Shoppers Drug Mart has begun a series of events which are being marketed to doctors as educational events which will give them the ability to “capably and confidently authorize medical cannabis for your patients”. So said the notice which was sent out to doctors across the country to try and get them to sign up for one of the events planned in Canada.
These events are very similar to those which have been run by the big pharmaceutical companies, and which have come under fire from the medical community in the past. These events are always officially stated to be a source of education for physicians regarding new medications, but unofficially, and concerningly, with the goal of convincing doctors to prescribe more of their medications.
Shopper’s events are touting “internationally renowned” speakers within the academic and health-care field but leaving out the fact that all seem to be intimately tied to cannabis producing companies, or private cannabis clinics. The speakers have such affiliations as being a director of a private cannabis clinic, being on the advisory board for two cannabis corporations, heading their own cannabis consulting company, and being on the board of cannabis producers; with most of these speakers’ affiliations not being mentioned in the events’ info.
“I think this is a serious problem, there is definitely a need for doctors to learn how to appropriately prescribe medical marijuana. But that should not be paid for by the people who stand to profit from increased sales.”~ Dr. Joel Lexchin, a health-policy expert and emergency doctor in Toronto.
The pharmacy giant gained Health Canada’s approval to be a licensed medical cannabis producer in September of 2018. At the moment the only way to legally sell the medicinal product is via mail order from licensed producers, directly to the patients. Shoppers indicated from the beginning of requesting the license that they had no interest in becoming a producer, just in dispensing the medical cannabis to patients. They are currently lobbying the federal government to allow pharmacists to dispense medical cannabis from within their stores, but until that is allowed they will only be able to sell online and via phone orders, once they have received their sales permit.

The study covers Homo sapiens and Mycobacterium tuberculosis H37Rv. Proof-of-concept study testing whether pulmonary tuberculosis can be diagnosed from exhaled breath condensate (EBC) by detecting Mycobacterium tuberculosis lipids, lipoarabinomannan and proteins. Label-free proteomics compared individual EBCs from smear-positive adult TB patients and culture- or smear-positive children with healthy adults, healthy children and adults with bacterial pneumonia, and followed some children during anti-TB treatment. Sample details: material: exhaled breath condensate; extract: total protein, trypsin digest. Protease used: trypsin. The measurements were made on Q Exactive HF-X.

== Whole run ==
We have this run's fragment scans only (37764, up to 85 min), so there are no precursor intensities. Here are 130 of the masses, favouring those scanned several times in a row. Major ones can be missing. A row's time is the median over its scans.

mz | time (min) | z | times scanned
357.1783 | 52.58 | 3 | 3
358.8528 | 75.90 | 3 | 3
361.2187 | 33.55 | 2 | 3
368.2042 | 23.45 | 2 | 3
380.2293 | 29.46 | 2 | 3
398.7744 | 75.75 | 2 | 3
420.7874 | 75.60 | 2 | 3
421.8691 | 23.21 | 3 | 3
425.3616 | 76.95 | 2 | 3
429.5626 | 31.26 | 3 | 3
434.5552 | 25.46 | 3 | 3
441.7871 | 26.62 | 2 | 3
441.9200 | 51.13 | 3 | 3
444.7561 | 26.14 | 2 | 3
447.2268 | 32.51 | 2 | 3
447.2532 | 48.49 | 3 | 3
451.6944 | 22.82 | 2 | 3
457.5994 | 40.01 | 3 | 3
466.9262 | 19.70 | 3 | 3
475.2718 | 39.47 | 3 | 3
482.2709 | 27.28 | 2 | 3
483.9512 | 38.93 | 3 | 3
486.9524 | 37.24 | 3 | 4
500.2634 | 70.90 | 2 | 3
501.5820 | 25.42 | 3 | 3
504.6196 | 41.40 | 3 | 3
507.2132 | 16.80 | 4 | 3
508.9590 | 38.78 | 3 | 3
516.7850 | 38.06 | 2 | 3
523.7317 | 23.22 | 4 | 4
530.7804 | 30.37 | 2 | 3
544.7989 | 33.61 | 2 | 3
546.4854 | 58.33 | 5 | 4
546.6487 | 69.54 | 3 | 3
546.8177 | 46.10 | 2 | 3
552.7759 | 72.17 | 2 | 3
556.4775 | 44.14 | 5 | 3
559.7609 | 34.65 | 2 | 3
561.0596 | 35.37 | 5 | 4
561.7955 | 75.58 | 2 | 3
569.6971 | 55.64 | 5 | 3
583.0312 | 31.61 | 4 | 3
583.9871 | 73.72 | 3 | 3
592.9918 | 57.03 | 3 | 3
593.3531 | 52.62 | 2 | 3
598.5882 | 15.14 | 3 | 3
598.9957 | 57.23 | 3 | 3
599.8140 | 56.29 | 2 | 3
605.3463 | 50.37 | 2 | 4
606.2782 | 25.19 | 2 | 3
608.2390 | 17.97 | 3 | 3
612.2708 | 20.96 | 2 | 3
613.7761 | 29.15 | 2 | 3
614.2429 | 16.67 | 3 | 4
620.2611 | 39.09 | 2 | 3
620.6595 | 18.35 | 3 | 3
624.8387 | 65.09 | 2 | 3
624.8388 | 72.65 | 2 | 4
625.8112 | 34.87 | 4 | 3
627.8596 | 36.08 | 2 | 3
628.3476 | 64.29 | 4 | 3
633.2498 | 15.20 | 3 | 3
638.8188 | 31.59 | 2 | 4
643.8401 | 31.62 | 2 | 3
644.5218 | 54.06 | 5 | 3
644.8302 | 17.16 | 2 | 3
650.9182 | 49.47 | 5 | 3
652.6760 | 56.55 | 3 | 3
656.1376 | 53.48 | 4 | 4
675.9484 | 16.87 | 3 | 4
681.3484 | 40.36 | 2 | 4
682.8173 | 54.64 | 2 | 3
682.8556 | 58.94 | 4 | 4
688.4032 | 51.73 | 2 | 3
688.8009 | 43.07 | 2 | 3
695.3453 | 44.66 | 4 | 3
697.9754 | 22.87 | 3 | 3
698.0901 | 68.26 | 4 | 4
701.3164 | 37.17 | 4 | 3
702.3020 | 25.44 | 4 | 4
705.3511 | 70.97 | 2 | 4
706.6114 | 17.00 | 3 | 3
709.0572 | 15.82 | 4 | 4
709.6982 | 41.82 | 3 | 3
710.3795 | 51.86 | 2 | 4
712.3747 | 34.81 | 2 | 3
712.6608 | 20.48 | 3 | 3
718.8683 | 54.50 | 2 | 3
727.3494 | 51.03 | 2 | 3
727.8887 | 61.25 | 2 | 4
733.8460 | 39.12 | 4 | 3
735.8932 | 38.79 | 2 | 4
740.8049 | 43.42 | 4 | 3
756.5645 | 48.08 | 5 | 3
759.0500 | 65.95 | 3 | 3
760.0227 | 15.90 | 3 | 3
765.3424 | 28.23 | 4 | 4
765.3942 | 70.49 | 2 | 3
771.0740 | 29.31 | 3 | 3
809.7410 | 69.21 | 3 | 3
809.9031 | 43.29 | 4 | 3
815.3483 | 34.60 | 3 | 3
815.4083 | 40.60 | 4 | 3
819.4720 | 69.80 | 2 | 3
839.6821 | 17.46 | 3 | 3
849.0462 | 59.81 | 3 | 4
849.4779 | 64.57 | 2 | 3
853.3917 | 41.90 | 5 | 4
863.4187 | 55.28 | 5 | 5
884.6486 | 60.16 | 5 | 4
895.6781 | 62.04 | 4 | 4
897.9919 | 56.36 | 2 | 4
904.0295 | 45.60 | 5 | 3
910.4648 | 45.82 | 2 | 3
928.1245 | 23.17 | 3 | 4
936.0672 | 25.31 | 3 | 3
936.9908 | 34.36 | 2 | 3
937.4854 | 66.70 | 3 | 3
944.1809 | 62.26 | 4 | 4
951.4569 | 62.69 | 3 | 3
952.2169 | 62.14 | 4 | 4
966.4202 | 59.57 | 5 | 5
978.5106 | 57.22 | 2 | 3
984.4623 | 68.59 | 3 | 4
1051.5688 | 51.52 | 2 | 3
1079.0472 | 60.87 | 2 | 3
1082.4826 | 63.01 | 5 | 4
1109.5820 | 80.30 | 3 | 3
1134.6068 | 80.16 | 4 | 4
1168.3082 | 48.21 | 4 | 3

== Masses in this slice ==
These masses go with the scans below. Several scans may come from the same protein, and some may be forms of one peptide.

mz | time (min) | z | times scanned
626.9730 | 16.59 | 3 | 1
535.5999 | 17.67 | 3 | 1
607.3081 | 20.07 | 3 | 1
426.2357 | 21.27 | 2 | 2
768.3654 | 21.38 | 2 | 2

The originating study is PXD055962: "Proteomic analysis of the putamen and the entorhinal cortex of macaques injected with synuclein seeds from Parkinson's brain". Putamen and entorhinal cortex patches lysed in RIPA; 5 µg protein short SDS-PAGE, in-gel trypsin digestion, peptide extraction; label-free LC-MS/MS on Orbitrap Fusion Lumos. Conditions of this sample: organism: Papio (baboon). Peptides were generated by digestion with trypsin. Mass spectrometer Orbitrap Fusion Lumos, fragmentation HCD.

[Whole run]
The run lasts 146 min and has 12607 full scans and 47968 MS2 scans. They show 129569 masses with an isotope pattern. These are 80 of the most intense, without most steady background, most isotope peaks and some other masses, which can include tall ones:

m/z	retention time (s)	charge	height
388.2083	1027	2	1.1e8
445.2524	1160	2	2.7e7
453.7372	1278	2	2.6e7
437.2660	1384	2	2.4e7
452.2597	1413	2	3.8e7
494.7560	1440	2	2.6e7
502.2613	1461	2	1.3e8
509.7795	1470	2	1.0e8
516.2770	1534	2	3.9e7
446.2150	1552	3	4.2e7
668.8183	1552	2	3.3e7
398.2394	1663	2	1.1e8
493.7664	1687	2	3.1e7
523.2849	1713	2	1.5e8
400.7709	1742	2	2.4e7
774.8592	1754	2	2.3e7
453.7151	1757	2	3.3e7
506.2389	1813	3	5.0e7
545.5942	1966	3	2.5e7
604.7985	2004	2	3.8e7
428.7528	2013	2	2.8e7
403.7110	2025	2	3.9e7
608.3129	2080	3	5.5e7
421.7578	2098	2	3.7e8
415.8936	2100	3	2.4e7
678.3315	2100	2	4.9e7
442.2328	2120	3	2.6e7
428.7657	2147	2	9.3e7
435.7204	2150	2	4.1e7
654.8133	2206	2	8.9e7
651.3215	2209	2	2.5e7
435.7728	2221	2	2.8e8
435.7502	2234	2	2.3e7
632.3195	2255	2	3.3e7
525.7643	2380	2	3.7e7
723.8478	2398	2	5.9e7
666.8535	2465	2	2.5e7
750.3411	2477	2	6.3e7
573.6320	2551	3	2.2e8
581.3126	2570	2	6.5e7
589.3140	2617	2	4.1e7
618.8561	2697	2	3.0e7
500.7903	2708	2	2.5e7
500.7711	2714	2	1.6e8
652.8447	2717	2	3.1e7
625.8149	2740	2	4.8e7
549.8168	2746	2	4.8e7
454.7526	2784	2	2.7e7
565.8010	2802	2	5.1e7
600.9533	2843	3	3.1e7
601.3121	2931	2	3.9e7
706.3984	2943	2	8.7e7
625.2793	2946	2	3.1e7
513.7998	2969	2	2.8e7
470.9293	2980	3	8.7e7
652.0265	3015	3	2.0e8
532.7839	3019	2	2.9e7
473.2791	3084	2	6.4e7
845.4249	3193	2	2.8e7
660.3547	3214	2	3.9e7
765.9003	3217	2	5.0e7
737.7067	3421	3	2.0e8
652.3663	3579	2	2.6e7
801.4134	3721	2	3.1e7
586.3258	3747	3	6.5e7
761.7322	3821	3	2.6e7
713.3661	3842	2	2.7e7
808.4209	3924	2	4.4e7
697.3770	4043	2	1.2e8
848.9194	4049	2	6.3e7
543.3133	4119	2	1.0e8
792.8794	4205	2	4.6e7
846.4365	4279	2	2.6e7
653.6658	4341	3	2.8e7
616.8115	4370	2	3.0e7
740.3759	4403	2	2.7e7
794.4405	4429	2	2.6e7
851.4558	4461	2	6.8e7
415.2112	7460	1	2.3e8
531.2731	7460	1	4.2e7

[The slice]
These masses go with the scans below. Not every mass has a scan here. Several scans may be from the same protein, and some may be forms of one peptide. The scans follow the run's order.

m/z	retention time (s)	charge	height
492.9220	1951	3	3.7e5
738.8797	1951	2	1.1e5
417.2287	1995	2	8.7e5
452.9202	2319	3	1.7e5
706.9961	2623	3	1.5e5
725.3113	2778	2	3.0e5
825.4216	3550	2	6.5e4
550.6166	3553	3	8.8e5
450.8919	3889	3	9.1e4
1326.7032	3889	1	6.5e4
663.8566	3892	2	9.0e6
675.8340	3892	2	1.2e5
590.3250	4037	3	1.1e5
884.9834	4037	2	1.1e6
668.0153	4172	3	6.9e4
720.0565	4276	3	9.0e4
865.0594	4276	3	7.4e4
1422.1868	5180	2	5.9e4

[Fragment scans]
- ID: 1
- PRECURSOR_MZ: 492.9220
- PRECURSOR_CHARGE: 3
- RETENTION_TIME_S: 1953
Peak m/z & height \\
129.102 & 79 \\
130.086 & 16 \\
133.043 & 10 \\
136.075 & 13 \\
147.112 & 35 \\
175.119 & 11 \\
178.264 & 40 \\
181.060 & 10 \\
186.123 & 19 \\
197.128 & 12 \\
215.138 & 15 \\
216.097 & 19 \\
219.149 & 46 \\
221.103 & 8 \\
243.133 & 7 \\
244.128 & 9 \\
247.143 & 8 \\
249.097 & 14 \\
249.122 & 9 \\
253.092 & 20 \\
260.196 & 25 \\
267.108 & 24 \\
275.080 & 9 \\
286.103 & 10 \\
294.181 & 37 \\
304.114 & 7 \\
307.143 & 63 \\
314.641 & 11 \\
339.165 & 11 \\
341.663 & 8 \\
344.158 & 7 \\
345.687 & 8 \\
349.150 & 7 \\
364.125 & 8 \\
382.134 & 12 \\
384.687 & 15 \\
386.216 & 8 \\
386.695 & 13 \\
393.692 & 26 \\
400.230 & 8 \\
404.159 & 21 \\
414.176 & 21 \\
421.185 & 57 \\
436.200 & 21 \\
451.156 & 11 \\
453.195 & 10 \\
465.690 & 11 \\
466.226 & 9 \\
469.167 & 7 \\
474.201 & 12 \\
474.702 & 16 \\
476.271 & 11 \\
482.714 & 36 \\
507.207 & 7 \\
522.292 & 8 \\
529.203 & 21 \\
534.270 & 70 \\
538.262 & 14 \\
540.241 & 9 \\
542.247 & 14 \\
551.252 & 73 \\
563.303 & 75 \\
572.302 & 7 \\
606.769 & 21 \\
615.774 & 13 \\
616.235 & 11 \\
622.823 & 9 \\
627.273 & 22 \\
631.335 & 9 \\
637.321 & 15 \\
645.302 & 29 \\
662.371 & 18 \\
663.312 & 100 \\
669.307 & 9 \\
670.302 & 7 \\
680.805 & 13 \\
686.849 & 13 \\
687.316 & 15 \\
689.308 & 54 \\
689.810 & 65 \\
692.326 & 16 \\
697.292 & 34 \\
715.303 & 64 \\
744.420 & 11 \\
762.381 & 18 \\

“Recreational cannabis is now more accessible and available than medical cannabis, increasing the risk that patients can and will self-medicate,” said Catherine Thomas, a spokeswoman for Shopper’s. “Ultimately, we believe the best way to support patients looking to use this therapy is through education for health care practitioners.”
Although there may be a lack of information with regard to this matter many within the healthcare industry question the appropriateness of the company giving “educational” talks when they have a vested interest in the sale of the product.
Sharon Cirone, a Toronto family doctor, has voiced her concern over a company with business investment in the product giving medical education, saying “It’s not appropriate and it’s not necessary”, adding that there are other resources available to physicians which are being developed by associations which do not have a vested financial interest in the sale, such as the College of Family Physicians of Canada, as well as other medical associations.
The National Association of Pharmacy Regulatory Associations is hesitant, however, for pharmacists to be dispensing medicinal cannabis. This reluctance is echoed by the Canadian Medical Association regarding physicians increasing cannabis use in their practices.
“The CMA remains concerned about the lack of clinical research, guidance and regulatory oversight for cannabis as a potential medical intervention,” the CMA states on its website.